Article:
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Mary Johnston
This eBook from the Gutenberg Project consists of approximately 265 pages of information about Foes.

The white cavern, bare and chill, with small, deep windows looking out upon the hills of June, was but sparely set out with folk.  Afternoon was not morning.  Nor was there again the disciplinary vision of the forenoon.  The sinners were not set the second time for a gazing-stock.  It was just usual afternoon kirk.  The prayer was made, the psalm was sung, Mr. M’Nab preached a strong if wintry sermon.  Jarvis Barrow, white-headed, strong-featured, intent, sat as in some tower over against Jerusalem, considering the foes that beset her.  Beside him sat his daughter Jenny, in striped petticoat and plain overgown, blue kerchief, and hat of straw.  Next to Jenny was Elspeth in a dim-green stuff, thin, besprent with small flowers, a fine white kerchief, and a wider straw hat.  Robin Greenlaw sat beside Elspeth, and the laird by Greenlaw.  Half the congregation thought with variations: 

“Wha ever heard of the laird’s not being in his ain place?  He and White Farm and Littlefarm maun be well acquaint’!  He’s foreign, amaist, and gangs his ain gait!”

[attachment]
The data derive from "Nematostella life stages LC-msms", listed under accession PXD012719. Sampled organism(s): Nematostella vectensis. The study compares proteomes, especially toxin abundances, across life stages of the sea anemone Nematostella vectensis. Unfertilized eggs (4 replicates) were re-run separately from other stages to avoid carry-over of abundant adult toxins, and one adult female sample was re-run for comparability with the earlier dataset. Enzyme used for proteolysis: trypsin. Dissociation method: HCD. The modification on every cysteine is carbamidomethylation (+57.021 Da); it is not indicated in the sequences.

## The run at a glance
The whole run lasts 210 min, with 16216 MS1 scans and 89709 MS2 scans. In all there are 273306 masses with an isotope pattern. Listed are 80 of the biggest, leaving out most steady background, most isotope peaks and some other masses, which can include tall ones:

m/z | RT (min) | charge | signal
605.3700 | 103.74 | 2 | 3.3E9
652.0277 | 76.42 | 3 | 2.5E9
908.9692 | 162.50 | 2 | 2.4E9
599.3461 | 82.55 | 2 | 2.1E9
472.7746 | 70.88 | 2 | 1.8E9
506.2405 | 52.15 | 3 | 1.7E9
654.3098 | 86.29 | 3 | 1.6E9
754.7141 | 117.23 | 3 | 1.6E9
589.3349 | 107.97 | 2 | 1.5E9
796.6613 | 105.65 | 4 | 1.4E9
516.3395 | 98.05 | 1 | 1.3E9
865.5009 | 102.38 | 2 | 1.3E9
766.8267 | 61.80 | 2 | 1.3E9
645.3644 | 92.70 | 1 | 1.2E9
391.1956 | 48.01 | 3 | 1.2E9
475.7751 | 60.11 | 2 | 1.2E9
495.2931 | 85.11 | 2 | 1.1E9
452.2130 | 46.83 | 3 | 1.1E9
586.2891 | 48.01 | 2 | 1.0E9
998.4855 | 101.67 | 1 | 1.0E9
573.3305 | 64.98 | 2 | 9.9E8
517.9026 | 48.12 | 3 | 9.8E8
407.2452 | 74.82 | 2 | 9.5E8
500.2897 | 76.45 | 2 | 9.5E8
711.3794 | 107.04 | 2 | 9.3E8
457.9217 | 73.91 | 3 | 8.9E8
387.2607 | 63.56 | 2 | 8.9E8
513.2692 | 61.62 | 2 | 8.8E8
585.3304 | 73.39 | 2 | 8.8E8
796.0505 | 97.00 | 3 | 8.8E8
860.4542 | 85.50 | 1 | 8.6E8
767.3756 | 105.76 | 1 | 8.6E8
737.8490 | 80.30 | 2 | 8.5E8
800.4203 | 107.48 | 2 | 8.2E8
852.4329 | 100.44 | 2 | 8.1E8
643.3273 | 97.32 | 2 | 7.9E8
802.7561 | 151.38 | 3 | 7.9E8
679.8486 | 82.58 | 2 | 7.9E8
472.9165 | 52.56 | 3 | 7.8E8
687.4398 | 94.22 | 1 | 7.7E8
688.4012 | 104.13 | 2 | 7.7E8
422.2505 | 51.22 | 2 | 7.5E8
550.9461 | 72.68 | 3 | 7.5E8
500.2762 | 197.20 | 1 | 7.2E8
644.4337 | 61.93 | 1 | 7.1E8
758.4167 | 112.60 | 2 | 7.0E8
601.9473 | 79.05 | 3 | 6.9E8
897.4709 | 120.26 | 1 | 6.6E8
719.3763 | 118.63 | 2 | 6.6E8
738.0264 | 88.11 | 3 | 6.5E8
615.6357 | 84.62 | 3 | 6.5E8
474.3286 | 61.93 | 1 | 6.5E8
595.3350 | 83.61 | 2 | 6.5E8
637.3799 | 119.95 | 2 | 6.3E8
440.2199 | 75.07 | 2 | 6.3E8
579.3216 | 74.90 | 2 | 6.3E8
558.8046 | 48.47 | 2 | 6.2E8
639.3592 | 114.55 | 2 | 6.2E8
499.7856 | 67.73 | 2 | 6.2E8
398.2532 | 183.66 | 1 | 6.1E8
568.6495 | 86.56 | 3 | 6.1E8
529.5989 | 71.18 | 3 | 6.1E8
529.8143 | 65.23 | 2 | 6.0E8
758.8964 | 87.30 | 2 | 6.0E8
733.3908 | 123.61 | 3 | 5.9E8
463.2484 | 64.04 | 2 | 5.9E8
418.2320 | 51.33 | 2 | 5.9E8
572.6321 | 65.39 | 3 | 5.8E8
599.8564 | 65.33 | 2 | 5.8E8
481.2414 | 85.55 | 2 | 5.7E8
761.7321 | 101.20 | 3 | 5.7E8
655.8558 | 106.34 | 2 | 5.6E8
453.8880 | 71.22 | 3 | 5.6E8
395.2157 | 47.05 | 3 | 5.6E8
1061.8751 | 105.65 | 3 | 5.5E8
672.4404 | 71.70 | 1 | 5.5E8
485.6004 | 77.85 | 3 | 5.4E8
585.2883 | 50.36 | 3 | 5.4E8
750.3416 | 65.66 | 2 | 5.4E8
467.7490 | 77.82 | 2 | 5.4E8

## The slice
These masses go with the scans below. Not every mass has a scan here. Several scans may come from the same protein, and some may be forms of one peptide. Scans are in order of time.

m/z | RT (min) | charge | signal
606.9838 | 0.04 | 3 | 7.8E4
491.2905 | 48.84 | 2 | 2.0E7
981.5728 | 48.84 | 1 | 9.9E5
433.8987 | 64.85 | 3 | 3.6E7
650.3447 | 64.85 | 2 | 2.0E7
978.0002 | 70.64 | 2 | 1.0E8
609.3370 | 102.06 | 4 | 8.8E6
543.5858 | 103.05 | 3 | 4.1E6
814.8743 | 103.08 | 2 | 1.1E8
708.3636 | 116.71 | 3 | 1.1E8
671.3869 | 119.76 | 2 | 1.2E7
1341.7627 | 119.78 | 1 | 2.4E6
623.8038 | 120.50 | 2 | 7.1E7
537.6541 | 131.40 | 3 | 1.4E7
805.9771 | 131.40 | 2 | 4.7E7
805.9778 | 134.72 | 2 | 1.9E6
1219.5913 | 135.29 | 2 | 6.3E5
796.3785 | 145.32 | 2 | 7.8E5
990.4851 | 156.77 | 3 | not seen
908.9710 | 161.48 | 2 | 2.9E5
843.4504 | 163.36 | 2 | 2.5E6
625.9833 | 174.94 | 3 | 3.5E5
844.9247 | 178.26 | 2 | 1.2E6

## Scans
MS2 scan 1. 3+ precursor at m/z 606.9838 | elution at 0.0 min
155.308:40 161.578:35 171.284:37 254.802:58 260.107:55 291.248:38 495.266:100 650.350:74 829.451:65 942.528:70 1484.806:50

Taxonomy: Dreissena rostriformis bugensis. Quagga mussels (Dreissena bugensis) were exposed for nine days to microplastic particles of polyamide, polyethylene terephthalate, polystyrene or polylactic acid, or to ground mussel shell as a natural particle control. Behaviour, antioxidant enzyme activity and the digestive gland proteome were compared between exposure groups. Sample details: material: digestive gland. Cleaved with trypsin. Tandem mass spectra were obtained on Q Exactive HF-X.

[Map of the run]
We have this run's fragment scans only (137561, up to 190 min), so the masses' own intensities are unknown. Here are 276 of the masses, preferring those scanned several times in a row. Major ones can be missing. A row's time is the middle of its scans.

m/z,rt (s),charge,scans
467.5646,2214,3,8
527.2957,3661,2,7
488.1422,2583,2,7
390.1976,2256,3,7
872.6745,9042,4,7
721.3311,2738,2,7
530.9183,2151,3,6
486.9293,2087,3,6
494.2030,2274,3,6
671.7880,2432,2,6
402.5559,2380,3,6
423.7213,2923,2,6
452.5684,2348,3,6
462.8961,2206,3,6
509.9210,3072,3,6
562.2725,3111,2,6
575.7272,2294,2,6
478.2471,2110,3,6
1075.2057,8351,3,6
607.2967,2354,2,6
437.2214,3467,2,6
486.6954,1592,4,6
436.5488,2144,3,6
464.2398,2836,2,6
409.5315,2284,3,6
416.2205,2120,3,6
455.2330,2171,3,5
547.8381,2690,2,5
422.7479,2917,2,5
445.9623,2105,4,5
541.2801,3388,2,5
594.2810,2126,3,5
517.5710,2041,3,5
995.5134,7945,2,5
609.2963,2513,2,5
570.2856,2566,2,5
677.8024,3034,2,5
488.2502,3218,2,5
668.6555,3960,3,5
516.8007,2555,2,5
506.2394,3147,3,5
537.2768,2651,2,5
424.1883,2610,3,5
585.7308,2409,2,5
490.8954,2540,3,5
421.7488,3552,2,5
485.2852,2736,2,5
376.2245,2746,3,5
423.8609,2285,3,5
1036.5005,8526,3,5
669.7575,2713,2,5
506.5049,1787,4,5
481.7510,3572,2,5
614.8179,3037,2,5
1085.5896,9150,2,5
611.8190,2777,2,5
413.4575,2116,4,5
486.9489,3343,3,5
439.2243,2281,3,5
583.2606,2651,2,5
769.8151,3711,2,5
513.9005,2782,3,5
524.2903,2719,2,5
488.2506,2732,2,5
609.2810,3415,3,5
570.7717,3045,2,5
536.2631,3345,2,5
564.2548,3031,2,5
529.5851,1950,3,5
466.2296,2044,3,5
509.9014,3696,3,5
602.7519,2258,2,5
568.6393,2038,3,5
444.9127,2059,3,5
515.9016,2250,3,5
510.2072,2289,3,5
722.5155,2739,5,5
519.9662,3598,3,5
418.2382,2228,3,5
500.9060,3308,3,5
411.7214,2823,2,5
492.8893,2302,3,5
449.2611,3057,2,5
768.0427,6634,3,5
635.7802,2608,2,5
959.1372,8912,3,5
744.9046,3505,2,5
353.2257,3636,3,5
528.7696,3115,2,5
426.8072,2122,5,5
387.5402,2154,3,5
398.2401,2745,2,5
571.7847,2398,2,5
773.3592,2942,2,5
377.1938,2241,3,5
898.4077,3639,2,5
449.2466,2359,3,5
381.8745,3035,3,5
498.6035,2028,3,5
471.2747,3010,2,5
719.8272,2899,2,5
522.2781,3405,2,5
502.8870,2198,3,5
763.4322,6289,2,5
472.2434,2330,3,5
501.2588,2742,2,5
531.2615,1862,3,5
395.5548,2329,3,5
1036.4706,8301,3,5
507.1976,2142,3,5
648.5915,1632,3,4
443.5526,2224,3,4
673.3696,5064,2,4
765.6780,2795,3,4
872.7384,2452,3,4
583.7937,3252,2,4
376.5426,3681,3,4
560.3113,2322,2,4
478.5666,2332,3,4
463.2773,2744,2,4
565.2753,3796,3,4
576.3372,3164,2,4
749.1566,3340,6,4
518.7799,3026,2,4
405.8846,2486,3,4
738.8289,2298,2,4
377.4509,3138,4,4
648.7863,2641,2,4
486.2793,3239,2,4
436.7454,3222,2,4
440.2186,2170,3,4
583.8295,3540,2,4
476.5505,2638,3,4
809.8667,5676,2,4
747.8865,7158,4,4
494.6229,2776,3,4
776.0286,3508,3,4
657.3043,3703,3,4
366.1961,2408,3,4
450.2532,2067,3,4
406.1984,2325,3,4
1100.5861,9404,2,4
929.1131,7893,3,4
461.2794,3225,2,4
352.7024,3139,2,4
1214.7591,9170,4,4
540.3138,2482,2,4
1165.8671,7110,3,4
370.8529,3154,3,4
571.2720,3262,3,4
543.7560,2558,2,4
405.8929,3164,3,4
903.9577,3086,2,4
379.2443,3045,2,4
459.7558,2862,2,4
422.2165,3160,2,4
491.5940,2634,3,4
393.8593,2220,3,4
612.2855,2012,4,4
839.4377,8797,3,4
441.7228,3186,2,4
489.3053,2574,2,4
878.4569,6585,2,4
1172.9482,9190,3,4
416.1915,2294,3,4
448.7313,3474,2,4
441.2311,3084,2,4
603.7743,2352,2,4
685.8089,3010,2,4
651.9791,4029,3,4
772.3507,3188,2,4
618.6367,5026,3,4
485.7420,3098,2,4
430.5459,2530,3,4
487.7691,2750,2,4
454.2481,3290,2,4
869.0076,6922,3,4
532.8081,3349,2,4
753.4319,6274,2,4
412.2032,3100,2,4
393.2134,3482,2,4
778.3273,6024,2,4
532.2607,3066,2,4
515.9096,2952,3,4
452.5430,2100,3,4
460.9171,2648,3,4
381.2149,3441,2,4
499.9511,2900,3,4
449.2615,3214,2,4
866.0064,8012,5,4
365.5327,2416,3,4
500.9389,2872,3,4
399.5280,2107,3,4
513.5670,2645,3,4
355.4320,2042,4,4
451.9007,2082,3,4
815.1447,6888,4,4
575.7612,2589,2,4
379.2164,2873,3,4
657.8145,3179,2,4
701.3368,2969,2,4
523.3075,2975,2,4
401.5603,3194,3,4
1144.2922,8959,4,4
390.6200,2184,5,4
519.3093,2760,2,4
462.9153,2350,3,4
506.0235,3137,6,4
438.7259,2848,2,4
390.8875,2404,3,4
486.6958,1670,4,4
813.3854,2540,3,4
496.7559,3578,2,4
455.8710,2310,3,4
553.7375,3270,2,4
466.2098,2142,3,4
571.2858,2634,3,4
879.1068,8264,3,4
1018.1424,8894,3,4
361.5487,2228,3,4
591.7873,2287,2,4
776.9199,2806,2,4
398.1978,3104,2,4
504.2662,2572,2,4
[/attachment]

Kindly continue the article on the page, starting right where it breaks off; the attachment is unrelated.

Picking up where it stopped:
Glenfernie, who had broken the conventions, sat in a profound carelessness of that.  The kirk was not gray to him to-day, though he had thought it so on other days, nor bare, nor chill.  June was without, but June was more within.  He also prayed, though his unuttered words ran in and out between the minister’s uttered ones.  Under the wintry sermon he built a dream and it glowed like jewels.  At the psalm, standing, he heard Elspeth’s clear voice praising God, and his heart lifted on that beam of song until it was as though it came to Heaven.

    “Lord, thou hast been our dwelling-place
       In generations all. 
     Before thou ever hadst brought forth
       The mountains great or small,
     Ere ever thou hadst formed the earth
       And all the world abroad,
     Ev’n thou from everlasting art
       To everlasting God.”

“Love, love, love!” cried Glenfernie’s heart.  His nature did with might what its hand found to do, and now, having turned to love between man and woman, it loved with a huge, deep, pulsing, world-old strength.  He heard Elspeth, he felt Elspeth only; he but wished to blend with her and go on with her forever from the heaven to heaven which, blended so, they would make.

    “...  As with an overflowing flood
      Thou carriest them away;
    They like a sleep are, like the grass
      That grows at morn are they. 
    At morn it flourishes and grows,
      Cut down at ev’n doth fade—­”

“Not grass of the field, O Lord,” cried Glenfernie’s heart, “but the forest of oaks, but the stars that hold for aye, one to the other—­”

CHAPTER XI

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